Roger Williams knew that it was not enough to create a colony of free-thinking individuals – for Rhode Islanders to survive, they needed to work together for the common good. Despite his own resistance to authority earlier in his life, he was able to articulate a compelling vision of community and to persuade others to work toward it. With a pragmatic approach and a willingness to set an example, he converted his imagined ideal into a working reality.
Roger was a legendary defender of individual freedoms and human rights, but he was no less committed to the idea that we depend on each other. Community was as important to him as his own personal well-being. After coming to Rhode Island, he might easily have tried to buy land for himself, to protect his privacy or make a profit, the way so many others did. Or he might simply have declared new rules of religion and government, to ensure that his new colony would only attract others just like him.
Instead, he promoted a very open vision of this place, open to all, as long as they obeyed the law and worked for the common good. “The common good” simply meant whatever needed to be done at a given moment: helping a neighbor repair a building, or making sure everyone had enough to eat, or giving a sermon, or defending Providence against attack. The original settlers of Providence wrote out a statement of their mutual responsibilities:
“We whose names are hereunder, desirous to inhabit in the town of Providence, do promise to subject ourselves in active or passive obedience to all such orders or agreements as shall be made for public good of the body in an orderly way …”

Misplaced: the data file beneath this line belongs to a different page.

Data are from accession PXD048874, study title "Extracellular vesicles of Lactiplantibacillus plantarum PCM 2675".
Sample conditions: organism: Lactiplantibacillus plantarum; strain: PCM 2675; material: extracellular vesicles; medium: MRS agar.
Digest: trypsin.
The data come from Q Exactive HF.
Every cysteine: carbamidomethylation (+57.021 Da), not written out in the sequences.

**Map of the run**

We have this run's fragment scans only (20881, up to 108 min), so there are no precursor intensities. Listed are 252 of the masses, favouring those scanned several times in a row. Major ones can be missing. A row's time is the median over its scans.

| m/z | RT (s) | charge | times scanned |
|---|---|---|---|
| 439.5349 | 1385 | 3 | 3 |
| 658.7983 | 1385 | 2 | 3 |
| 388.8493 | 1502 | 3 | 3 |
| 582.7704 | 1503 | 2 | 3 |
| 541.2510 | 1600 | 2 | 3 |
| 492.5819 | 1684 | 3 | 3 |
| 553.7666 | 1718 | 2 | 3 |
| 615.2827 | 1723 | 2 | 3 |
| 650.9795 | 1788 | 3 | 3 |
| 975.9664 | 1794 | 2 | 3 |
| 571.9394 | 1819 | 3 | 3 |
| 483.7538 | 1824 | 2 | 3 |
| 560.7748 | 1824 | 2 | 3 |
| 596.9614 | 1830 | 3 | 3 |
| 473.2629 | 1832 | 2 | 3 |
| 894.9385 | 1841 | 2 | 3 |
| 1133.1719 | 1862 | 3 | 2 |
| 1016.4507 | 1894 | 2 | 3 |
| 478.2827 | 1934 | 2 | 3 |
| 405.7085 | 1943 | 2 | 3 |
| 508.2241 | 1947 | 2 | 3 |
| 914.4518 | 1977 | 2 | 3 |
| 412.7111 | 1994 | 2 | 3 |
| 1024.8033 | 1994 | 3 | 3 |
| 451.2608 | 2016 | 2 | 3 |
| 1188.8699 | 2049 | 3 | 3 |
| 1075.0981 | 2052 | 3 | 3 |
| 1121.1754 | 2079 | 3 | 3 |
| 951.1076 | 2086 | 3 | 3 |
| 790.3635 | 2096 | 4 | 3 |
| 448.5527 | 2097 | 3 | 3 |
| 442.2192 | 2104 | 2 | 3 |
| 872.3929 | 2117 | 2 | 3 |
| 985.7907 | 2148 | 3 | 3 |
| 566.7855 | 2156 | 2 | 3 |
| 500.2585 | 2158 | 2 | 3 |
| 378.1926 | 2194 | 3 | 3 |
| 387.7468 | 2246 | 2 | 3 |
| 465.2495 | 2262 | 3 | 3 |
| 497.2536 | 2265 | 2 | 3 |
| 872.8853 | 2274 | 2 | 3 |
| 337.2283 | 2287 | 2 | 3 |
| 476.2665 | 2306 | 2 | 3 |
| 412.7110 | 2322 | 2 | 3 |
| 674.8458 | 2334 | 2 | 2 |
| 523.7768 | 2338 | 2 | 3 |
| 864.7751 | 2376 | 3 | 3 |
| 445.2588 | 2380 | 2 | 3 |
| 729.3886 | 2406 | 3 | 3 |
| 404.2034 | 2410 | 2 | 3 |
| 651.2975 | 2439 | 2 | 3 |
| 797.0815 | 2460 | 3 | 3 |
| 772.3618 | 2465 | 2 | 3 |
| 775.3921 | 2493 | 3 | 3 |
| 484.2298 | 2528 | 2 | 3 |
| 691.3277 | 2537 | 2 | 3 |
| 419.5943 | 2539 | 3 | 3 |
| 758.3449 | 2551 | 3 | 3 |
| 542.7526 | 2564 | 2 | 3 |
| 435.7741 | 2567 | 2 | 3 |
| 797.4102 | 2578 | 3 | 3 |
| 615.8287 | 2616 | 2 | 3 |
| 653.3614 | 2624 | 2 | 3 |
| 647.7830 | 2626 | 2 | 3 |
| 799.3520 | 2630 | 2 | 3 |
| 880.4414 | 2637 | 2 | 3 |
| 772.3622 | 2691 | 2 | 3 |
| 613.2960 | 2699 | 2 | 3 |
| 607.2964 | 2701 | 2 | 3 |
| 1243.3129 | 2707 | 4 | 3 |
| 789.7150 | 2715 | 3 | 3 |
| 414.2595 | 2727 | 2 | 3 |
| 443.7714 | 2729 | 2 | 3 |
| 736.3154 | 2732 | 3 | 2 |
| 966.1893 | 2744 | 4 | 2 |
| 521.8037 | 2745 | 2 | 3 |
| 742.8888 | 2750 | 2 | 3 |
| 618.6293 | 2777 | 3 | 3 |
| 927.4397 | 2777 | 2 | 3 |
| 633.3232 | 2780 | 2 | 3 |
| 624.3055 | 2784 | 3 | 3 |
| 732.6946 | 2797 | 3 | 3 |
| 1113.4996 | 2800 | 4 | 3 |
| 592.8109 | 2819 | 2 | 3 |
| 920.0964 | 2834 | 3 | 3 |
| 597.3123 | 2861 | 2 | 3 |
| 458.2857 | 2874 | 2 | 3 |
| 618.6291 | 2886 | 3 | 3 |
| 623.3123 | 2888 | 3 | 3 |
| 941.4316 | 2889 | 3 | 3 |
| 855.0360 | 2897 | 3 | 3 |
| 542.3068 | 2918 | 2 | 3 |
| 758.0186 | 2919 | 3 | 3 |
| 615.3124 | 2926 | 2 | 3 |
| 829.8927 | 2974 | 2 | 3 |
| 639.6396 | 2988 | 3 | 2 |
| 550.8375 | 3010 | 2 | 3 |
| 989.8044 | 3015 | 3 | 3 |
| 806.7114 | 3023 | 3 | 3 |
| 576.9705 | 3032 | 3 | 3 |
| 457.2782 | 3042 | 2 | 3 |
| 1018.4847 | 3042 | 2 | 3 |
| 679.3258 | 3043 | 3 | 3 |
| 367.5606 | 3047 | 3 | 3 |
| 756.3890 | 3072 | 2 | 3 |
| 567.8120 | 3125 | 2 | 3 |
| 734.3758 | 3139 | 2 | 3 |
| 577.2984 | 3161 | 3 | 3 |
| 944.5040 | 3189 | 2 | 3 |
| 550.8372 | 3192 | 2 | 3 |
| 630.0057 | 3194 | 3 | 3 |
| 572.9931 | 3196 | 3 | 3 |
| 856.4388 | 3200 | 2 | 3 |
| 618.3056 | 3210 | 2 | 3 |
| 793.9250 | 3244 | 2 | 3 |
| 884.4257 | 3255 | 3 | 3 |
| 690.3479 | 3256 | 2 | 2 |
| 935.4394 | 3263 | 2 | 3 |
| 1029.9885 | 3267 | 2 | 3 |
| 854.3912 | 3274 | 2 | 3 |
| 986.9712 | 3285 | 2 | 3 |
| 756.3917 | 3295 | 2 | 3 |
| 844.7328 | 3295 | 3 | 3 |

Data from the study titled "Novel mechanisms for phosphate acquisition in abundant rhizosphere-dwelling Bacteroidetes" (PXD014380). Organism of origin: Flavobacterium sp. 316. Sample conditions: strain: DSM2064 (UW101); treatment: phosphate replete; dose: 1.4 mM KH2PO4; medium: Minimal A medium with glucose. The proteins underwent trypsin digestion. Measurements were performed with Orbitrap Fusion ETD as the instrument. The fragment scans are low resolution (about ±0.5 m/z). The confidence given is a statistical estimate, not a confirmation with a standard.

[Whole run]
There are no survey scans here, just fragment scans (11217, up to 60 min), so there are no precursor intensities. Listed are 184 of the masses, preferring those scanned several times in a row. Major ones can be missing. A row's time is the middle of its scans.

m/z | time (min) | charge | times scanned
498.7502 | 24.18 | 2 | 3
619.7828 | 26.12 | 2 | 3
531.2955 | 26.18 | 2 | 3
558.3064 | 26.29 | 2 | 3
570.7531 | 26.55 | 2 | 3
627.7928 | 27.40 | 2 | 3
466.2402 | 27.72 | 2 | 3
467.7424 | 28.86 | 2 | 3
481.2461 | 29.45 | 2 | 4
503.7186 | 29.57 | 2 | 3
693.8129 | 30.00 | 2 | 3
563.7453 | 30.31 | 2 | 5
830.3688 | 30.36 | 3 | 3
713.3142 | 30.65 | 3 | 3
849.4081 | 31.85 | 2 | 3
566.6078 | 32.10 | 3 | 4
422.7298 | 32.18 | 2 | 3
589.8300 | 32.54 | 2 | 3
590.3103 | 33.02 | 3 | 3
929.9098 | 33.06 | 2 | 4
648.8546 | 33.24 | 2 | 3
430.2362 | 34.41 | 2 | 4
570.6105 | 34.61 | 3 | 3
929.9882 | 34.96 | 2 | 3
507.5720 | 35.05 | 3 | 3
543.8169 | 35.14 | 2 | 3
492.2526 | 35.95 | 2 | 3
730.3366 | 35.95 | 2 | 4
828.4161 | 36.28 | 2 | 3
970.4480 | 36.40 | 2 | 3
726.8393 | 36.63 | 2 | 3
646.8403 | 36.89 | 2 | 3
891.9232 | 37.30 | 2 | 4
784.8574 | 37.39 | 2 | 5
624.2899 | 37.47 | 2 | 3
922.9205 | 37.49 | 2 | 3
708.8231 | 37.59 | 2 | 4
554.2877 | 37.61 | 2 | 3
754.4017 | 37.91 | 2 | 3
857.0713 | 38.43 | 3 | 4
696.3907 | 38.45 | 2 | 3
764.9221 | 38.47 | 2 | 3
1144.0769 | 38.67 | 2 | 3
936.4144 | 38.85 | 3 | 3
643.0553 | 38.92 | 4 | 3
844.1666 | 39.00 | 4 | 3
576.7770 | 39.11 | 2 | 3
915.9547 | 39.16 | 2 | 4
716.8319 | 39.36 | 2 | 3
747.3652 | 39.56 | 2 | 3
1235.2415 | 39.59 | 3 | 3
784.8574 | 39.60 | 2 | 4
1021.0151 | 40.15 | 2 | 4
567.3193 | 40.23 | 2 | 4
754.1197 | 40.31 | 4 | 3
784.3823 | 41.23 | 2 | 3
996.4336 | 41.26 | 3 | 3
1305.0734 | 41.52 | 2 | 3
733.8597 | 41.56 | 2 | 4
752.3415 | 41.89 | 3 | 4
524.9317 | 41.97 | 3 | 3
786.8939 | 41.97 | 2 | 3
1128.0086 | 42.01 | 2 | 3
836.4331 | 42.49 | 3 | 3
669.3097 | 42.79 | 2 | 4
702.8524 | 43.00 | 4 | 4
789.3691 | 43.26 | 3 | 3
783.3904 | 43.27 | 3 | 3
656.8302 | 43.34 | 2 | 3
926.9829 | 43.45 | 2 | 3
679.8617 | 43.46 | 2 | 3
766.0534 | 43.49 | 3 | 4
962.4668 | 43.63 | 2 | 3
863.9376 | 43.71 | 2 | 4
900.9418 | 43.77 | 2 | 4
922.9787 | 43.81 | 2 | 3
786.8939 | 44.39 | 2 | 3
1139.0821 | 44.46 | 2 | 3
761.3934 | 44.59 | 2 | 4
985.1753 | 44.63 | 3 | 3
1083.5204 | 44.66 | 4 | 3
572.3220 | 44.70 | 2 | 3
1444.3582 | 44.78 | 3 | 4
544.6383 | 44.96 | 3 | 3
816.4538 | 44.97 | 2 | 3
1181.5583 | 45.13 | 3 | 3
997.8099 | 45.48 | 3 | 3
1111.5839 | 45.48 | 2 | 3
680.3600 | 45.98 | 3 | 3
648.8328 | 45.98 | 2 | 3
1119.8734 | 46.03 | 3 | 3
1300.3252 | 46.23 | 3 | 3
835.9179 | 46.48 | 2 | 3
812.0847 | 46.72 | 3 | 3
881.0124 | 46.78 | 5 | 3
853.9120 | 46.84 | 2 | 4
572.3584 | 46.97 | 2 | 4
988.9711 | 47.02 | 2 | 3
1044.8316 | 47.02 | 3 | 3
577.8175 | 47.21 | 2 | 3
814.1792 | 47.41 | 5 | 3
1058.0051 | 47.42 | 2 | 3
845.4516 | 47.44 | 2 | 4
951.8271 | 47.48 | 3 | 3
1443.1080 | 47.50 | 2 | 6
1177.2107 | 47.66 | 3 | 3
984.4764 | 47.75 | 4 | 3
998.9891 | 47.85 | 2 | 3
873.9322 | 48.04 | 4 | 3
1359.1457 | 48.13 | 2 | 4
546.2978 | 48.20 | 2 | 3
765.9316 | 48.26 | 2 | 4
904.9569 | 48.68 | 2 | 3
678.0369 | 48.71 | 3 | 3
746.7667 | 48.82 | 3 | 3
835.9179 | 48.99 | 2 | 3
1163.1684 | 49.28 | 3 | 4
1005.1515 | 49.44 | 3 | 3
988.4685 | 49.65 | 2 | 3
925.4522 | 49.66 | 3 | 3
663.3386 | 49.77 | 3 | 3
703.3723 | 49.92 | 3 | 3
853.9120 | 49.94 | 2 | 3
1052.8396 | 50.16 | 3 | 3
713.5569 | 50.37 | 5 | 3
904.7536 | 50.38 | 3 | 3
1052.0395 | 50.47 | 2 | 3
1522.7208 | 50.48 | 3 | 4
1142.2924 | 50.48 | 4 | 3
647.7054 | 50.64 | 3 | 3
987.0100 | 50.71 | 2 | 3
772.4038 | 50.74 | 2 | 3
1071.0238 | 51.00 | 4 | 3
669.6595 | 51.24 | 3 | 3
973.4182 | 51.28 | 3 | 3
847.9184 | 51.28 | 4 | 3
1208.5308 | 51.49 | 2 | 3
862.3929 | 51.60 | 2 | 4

But Roger also discovered that Rhode Island had a common good too, larger than that of Providence. When others were banished from Boston, Roger helped them to buy their own land from the Natives and build new settlements like Portsmouth and Newport. That would turn out to be helpful to him – when Rhode Island received its charter from King Charles II in 1663, it was the result of years of hard work by leaders from both Newport and Providence, working together.
To define the common good, Rhode Islanders developed forms of local government, which they called “democracy” even before the other colonies were using that term. Although democracy was a constant challenge, over time the different towns of Rhode Island eventually cooperated with each other and accepted that they were stronger together than apart. Inside Providence, Roger’s home town, democracy could be difficult as well – he wrote several letters to his town asking them to join together as a single, healthy community, which he compared to a “ship of state.” That term is still used often by presidents to define our country and the responsibilities we all owe to each other. Roger didn’t personally approve of or agree with everyone who came to live in Rhode Island. But he understood that he could never get his way entirely, and that all of the different kinds of people here contributed in their own way to the common good.